•  26
    Kritik über Jedan (2000): Willensfreiheit bei Aristoteles?
    Bochumer Philosophisches Jahrbuch Fur Antike Und Mittelalter 7 (1): 243-249. 2002.
  •  5
    Aristotle's Political Virtues
    The Paideia Archive: Twentieth World Congress of Philosophy 3 154-161. 1998.
    This paper argues that Aristotle conceives happiness not primarily as an exercise of virtue in private or with friends, but as the exercise of virtue in governing an ideal state. The best states are knit together so tightly that the interests of one person are the same as the interests of all. Hence, a person who acts for his or her own good must also act for the good of all fellow citizens. It follows that discussions of Aristotle’s altruism and egoism are misconceived.
  •  1
    Poetry, History, and Dialectic
    The Paideia Archive: Twentieth World Congress of Philosophy 3 146-153. 1998.
    Twice in the Poetics, Aristotle contrasts poetry with history. Whatever its didactic value, the contrast has not seemed to readers of special philosophical interest. The aim of this paper is to show that this contrast is philosophically significant not just for our understanding of tragedy but also for the light it sheds on Aristotle’s overall methodology. I shall show how he uses the method sketched in the Topics to define tragedy and explain why the same method will not define history. In part…Read more
  • Uses the problem of the one and the many as a lens through which to examine the Central Books of Aristotle's Metaphysics.
  •  2
    Aristotle's Physics: A Guided Study (review)
    Review of Metaphysics 50 (3): 687-688. 1997.
    Joe Sachs has a refreshing and unusual view of Aristotle's Physics: he thinks that it is a physics. In contrast, most recent writers have seen the work as an exposition of the way nature is spoken and thought about, as metaphysics, or as an anticipation of modern physics. The reason the work is often misunderstood, Sachs maintains, is that translators render it into meaningless terms rooted in medieval Latin translations. Aristotle's own "philosophic vocabulary is... incapable of dogmatic use" b…Read more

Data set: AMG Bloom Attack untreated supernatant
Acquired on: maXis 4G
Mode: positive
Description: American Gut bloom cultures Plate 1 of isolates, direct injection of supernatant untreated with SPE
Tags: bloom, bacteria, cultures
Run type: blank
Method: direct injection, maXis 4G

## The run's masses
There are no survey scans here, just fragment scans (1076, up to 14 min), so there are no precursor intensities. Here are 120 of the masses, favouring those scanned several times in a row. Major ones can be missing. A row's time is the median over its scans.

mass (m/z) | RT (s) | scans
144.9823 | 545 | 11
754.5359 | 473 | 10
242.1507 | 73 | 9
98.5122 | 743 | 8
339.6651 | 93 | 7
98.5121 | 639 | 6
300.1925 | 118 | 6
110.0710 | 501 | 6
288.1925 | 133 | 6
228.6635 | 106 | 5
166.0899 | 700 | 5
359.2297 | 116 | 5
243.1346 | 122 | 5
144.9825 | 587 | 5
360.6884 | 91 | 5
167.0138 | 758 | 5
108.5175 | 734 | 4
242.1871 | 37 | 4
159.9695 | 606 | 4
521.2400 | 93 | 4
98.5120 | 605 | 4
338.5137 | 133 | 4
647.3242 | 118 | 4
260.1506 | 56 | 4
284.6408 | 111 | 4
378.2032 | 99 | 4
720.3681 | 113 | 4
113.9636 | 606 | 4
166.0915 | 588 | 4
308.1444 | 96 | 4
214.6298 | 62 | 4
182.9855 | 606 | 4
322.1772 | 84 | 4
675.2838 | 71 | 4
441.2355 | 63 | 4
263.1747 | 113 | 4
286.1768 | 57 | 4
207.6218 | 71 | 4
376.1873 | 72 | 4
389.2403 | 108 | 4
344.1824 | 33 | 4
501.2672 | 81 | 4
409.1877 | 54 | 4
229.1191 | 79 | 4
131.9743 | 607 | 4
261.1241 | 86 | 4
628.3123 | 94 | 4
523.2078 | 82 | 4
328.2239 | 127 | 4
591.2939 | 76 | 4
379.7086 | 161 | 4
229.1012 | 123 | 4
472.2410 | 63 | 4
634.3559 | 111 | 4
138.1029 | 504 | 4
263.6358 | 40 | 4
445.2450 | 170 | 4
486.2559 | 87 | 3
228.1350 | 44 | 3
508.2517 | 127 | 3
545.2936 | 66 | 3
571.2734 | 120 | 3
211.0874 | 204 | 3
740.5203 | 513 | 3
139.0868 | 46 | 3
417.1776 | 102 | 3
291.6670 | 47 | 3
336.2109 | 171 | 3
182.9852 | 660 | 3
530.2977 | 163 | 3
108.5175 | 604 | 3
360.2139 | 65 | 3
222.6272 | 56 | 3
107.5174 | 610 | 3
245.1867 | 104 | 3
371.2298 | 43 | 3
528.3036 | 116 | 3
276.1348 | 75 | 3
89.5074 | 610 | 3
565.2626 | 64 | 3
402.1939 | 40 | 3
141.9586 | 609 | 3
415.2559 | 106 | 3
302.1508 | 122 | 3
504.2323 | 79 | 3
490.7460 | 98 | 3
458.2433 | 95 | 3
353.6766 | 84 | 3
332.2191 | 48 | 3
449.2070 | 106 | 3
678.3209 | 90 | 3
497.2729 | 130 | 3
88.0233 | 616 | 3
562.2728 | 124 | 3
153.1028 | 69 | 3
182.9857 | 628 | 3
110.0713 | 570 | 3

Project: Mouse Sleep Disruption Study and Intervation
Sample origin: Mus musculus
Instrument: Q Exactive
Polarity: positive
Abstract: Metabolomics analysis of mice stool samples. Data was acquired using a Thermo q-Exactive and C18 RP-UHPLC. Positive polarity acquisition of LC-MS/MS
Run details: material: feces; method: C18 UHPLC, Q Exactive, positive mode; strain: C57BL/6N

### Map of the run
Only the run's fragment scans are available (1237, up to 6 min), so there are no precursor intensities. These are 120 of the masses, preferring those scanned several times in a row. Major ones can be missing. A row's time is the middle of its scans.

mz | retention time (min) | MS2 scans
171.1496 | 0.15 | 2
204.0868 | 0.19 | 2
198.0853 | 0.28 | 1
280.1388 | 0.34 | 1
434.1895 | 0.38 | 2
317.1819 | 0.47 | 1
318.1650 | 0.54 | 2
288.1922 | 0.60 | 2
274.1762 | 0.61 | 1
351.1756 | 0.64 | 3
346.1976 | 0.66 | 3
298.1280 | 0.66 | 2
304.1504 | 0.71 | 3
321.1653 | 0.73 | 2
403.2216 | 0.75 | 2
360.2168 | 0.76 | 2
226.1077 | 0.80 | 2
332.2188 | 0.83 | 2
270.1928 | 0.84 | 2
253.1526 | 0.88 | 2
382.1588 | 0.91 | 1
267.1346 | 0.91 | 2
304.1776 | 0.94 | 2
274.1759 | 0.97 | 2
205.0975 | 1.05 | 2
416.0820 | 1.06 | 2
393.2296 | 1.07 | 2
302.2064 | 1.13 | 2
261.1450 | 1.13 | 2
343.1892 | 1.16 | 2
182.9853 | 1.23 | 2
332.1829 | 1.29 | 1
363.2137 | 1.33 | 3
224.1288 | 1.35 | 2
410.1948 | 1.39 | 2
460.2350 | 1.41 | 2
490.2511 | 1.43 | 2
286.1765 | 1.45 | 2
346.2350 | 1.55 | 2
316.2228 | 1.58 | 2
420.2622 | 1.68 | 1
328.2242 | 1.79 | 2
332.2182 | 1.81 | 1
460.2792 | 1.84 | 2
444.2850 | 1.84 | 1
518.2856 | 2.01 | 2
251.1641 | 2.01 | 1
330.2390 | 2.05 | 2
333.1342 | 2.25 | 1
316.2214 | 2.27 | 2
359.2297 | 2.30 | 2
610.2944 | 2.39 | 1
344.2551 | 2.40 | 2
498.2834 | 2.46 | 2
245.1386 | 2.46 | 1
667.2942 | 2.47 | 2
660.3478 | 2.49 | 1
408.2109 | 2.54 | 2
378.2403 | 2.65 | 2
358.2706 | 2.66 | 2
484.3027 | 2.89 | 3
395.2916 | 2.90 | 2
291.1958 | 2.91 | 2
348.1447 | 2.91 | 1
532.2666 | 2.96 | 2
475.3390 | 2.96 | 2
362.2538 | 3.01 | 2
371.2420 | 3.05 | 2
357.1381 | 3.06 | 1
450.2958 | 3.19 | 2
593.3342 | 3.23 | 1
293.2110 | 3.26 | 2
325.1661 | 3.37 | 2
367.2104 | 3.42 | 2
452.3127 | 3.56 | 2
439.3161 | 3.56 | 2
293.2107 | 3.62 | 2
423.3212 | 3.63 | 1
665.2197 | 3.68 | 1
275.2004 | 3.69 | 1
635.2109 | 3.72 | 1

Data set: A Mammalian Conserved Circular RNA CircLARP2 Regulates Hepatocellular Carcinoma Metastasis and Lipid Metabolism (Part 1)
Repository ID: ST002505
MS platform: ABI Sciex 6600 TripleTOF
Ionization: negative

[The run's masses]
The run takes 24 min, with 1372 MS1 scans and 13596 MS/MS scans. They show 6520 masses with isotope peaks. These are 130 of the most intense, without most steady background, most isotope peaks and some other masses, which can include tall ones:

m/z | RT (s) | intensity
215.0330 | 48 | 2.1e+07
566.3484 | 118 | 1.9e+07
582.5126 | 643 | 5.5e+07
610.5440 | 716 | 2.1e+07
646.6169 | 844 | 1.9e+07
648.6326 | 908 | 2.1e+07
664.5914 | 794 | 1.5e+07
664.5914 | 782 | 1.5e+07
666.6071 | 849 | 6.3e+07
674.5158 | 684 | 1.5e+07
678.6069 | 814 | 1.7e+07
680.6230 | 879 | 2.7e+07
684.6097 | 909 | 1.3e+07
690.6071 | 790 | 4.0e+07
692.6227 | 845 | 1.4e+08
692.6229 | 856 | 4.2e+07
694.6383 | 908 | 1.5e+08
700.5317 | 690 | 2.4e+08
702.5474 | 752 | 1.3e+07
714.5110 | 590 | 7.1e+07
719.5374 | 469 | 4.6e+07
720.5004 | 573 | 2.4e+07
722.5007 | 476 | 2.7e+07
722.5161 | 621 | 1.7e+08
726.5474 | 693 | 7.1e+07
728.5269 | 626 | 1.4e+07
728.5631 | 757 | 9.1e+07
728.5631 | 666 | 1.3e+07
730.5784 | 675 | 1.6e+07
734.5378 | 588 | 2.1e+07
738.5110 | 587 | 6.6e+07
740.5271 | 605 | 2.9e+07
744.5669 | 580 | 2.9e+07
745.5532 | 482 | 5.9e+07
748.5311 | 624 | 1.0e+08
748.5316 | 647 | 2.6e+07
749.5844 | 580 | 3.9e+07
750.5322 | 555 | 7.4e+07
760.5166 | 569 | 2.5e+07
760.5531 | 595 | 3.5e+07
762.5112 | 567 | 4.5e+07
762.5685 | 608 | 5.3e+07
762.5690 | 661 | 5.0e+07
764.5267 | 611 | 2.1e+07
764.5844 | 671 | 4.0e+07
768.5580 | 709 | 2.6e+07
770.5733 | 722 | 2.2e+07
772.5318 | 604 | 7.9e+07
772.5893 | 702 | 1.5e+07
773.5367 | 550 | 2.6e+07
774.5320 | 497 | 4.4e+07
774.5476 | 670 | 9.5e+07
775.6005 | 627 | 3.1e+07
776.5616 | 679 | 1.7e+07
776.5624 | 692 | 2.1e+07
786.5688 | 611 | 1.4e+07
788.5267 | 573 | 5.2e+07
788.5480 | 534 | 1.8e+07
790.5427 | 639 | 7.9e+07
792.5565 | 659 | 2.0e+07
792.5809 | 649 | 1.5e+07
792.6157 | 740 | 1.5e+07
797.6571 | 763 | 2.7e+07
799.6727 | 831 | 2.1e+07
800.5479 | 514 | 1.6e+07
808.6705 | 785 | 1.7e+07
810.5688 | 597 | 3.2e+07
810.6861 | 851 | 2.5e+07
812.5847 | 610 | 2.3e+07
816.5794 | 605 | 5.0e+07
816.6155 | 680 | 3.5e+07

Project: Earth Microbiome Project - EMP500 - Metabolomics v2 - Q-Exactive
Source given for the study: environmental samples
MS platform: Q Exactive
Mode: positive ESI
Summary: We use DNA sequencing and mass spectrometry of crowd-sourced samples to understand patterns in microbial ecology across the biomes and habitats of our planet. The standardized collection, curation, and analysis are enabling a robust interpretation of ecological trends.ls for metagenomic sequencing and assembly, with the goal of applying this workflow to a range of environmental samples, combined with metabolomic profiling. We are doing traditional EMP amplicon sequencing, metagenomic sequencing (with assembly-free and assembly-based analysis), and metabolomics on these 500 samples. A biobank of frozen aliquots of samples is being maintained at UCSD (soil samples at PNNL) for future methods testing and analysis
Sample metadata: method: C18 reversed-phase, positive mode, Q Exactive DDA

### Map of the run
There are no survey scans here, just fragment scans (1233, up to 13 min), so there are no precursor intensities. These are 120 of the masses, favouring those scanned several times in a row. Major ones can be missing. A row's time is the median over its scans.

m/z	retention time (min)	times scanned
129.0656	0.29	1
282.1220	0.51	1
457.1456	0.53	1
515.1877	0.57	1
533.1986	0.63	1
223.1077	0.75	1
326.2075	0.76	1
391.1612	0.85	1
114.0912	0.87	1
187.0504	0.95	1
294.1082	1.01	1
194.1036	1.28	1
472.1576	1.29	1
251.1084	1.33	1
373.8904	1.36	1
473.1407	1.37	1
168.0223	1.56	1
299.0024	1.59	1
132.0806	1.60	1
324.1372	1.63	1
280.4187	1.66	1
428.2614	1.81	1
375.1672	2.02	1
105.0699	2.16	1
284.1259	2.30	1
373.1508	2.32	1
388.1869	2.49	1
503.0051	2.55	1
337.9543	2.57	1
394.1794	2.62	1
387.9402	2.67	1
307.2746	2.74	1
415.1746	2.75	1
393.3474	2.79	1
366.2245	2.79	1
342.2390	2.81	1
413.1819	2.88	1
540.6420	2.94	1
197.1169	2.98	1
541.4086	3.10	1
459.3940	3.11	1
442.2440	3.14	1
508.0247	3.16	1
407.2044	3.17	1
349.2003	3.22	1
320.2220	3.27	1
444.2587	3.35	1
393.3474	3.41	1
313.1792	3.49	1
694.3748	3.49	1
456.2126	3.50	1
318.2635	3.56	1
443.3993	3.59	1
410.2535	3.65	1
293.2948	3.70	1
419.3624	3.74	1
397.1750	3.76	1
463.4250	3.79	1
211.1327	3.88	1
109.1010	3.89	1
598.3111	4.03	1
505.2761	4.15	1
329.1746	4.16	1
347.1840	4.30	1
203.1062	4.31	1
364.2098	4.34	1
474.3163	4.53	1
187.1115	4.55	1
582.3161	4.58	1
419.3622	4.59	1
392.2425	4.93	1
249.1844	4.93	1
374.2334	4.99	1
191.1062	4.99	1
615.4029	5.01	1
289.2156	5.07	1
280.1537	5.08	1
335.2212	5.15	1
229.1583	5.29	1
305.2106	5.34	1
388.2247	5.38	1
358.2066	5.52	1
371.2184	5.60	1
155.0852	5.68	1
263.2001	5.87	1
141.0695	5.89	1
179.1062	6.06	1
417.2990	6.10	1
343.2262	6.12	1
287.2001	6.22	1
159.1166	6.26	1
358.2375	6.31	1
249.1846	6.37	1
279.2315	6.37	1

•  27
    Colloquium 2 The Metaphysics of the Syllogism
    Proceedings of the Boston Area Colloquium of Ancient Philosophy 33 (1): 31-60. 2018.
    This paper addresses a central metaphysical issue that has not been recognized: what kind of entity is a syllogism? I argue that the syllogism cannot be merely a mental entity. Some counterpart must exist in nature. A careful examination of the Posterior Analytics’s distinction between the syllogism of the fact and the syllogism of the reasoned fact shows that we must set aside contemporary logic to appreciate Aristotle’s logic, enables us to understand the validity of the scientific syllogism t…Read more
  •  14
    Heraclitus and the Possibility of Metaphysics
    Review of Metaphysics 70 (3). 2017.
    Heraclitus is famous for affirming contradictions, though most readers do not regard the content of his fragments as contradictory. Examining fragments 1 and 50, this article argues that Heraclitus aims to assert a special class of contradictions, the intrinsic conflict between the content of any universal metaphysical claim and the assertion or reception of that claim. Such contradictions undermine the possibility of metaphysics as a science that knows all things. Second, the article argues tha…Read more